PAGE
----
Great Expectations was first published in serialised form from 1860. Considered to be one of Charles Dickens’ finest novels, many of the scenes take place in Satis House, the home of Miss Havisham.

Satis House on Boley Hill bears no relation to the one which Miss Havisham lived in. The Satis House in Great Expectations was in fact based on Restoration House in Rochester.

The house was on the route of one of Dickens’ favourite walks. ‘He would turn out of Rochester High Street through the Vines,’ wrote John Forster, ‘where some old buildings, from one of which called Restoration House he took Satis House from ‘Great Expectations’, had a curious attraction for him.’

Quotes from Great Expectations:

So unchanged was the dull old house, the yellow light in the darkened room, the fading spectre in the chair by the dressing table glass, that I felt as if the stopping of the clocks had stopped  Time in that mysterious place, and, while everything outside it grew older, it stood still.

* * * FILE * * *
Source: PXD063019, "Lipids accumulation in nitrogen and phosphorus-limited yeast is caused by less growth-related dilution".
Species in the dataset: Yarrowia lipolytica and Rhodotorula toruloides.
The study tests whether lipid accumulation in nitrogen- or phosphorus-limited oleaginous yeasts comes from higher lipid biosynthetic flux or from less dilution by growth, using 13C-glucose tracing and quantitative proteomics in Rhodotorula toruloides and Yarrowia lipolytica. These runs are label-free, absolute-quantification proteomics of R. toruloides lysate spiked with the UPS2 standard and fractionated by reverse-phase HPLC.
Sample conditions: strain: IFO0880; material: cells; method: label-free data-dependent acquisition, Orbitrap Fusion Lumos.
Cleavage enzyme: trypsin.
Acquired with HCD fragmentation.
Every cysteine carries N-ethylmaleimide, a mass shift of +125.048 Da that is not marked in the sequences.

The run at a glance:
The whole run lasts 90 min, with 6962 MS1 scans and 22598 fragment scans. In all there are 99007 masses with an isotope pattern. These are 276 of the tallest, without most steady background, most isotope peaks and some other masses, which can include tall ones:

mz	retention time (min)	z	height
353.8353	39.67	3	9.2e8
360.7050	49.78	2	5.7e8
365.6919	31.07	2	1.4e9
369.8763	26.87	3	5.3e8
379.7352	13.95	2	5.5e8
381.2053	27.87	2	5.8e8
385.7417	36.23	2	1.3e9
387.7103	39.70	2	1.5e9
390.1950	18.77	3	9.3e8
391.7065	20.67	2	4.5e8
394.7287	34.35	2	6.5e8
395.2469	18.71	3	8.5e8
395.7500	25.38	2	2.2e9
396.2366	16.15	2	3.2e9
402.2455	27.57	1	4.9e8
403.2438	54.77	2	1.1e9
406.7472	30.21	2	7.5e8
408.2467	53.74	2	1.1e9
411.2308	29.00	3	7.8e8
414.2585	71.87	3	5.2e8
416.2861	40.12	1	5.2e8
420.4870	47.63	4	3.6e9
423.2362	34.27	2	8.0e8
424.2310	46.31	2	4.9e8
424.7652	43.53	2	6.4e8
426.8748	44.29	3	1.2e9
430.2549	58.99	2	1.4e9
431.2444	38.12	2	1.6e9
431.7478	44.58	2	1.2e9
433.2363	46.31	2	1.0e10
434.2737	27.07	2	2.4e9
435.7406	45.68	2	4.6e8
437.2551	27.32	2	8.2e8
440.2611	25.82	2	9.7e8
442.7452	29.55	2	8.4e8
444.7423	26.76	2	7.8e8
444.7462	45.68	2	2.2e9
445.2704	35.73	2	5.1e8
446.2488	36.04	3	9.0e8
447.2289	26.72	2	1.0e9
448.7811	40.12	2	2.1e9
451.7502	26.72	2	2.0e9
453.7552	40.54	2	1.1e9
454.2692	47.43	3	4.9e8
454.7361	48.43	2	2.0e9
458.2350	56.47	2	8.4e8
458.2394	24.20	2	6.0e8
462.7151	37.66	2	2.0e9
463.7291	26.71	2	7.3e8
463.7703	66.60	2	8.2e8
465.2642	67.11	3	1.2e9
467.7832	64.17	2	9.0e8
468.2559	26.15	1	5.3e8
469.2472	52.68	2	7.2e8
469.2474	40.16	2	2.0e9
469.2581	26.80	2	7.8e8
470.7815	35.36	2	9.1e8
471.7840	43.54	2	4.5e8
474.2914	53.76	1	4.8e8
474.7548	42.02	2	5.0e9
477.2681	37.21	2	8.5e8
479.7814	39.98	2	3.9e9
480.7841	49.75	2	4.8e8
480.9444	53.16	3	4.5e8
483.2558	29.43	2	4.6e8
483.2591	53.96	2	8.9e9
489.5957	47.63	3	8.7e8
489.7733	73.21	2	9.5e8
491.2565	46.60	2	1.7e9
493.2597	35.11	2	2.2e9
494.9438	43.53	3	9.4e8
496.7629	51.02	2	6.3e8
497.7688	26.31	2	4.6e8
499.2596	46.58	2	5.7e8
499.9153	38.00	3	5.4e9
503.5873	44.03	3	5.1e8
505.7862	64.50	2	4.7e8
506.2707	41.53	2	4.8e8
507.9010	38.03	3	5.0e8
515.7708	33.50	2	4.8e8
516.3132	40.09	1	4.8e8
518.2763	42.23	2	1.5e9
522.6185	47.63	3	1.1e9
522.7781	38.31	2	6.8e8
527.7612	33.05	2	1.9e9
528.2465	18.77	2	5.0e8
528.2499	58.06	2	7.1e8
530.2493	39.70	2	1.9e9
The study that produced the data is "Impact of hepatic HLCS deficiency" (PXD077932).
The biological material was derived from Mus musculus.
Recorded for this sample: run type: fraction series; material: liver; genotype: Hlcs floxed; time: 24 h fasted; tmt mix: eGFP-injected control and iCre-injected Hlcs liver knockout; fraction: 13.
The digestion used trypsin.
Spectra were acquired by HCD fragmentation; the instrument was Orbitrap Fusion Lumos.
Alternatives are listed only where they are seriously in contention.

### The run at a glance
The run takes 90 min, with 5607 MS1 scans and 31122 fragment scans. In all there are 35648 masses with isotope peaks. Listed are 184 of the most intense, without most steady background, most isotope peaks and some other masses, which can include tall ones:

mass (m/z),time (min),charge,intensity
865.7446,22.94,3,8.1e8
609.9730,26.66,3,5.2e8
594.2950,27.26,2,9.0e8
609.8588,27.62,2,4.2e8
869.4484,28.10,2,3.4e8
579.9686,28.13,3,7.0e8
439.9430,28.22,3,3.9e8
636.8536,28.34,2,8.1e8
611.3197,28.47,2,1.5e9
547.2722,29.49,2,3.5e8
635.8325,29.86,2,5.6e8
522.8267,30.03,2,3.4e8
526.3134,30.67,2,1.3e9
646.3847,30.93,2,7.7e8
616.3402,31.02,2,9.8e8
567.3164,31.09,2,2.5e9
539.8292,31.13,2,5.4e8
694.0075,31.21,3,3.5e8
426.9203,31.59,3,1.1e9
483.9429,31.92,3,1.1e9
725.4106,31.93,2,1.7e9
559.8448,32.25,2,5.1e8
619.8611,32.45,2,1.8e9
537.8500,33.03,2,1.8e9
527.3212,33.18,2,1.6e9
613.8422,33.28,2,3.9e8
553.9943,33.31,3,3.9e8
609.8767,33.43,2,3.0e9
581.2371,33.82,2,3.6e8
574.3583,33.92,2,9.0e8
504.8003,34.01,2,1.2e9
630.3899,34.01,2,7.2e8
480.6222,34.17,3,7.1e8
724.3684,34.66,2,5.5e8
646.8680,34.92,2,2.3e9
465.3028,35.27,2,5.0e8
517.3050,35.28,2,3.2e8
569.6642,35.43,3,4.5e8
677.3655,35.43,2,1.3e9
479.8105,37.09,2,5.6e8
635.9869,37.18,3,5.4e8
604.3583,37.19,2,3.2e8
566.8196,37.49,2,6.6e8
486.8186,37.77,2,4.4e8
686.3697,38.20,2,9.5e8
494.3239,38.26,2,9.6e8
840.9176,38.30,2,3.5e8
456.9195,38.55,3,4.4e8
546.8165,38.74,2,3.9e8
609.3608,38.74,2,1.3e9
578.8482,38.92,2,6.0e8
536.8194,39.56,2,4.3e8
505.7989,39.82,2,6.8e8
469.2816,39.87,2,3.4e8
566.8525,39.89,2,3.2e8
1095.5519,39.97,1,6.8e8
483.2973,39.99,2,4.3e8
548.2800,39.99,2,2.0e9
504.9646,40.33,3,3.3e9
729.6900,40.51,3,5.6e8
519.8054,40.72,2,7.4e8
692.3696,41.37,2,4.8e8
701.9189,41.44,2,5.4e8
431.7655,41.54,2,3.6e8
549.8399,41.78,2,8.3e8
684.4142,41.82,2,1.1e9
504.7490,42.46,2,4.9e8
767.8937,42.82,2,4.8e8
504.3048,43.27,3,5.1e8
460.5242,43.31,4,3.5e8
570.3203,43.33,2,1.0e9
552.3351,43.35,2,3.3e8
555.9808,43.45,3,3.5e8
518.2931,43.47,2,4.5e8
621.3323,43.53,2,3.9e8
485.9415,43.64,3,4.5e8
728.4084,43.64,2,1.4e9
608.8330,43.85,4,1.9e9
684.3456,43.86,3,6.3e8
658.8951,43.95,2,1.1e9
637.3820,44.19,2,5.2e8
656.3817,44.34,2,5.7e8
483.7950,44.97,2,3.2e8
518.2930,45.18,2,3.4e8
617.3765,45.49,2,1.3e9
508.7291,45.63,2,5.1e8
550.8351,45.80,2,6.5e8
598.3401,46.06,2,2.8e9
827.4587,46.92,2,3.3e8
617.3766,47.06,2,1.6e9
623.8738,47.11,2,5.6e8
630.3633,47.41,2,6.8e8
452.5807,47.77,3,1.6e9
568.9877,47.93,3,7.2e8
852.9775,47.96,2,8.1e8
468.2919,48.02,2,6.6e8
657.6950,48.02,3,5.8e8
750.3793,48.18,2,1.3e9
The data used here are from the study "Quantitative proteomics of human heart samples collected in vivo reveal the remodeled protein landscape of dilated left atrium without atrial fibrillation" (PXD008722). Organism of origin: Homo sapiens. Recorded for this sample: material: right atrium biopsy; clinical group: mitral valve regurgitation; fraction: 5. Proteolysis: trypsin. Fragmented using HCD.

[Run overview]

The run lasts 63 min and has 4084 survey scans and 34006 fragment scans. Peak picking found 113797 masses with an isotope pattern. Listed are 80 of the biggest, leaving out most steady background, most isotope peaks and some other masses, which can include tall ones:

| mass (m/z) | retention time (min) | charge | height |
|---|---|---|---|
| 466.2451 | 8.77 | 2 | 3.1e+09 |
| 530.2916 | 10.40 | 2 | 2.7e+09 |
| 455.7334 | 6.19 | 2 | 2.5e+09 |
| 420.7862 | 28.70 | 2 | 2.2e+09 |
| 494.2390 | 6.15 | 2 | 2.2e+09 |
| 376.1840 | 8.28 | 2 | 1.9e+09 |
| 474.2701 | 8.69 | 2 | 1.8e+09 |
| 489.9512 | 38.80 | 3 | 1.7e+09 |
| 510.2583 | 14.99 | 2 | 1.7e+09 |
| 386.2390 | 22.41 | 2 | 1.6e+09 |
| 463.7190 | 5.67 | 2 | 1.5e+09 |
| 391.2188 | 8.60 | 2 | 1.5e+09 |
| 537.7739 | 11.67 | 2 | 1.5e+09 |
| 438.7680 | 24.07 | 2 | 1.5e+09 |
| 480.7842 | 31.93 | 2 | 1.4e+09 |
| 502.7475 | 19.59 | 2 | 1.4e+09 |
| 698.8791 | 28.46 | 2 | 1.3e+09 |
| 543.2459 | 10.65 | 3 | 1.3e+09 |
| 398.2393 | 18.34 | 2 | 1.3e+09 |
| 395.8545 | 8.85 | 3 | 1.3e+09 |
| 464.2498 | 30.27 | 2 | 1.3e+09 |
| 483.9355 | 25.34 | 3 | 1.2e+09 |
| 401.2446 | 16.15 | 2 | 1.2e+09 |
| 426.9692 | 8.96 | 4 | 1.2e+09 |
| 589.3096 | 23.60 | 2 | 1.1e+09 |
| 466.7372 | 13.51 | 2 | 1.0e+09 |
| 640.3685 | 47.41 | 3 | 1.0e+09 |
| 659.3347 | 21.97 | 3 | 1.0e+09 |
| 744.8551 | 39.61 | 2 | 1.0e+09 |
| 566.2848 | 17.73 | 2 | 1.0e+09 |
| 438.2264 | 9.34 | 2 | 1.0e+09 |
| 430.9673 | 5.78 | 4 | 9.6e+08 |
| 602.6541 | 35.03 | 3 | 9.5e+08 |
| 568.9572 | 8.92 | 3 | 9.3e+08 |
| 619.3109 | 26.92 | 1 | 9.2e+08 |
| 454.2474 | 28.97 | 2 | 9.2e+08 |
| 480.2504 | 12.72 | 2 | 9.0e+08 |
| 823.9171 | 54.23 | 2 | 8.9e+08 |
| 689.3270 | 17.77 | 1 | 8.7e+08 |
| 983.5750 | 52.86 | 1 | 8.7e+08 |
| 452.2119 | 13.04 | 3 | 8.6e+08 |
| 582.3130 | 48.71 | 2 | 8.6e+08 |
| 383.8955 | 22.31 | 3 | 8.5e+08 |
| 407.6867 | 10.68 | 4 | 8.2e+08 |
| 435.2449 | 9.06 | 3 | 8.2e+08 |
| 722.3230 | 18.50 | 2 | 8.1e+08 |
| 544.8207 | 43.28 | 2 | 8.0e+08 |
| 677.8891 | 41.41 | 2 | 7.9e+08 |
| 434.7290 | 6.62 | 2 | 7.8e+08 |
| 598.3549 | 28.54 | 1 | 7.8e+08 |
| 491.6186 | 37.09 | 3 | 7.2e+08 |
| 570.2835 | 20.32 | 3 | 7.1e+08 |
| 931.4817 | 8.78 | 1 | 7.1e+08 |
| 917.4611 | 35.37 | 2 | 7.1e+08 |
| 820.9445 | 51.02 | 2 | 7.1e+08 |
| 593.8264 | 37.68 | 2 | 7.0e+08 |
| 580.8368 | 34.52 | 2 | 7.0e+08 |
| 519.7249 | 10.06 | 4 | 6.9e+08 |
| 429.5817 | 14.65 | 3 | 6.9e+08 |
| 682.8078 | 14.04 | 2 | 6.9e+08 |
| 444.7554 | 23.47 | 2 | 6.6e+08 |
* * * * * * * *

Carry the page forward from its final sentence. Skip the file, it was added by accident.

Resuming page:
When Pip arrived at Satis House, he found the building ‘was of old brick, dismal, and had a great many iron bars to it. Some of the windows had been bricked up, and those that remained, all the lower were rustily barred; so we had to wait, after ringing the bell, until some one came to open it.

On the 6 June 1870, just a few days before Charles Dickens’ death, he was seen in the Vines leaning on the wooden fence, looking closely at the outside of Restoration House. Perhaps he intended to use the building in Edwin Drood.

Restoration House. Image from Sketches of the Picturesque in Rochester and its Vicinity, published by Dadson in 1825.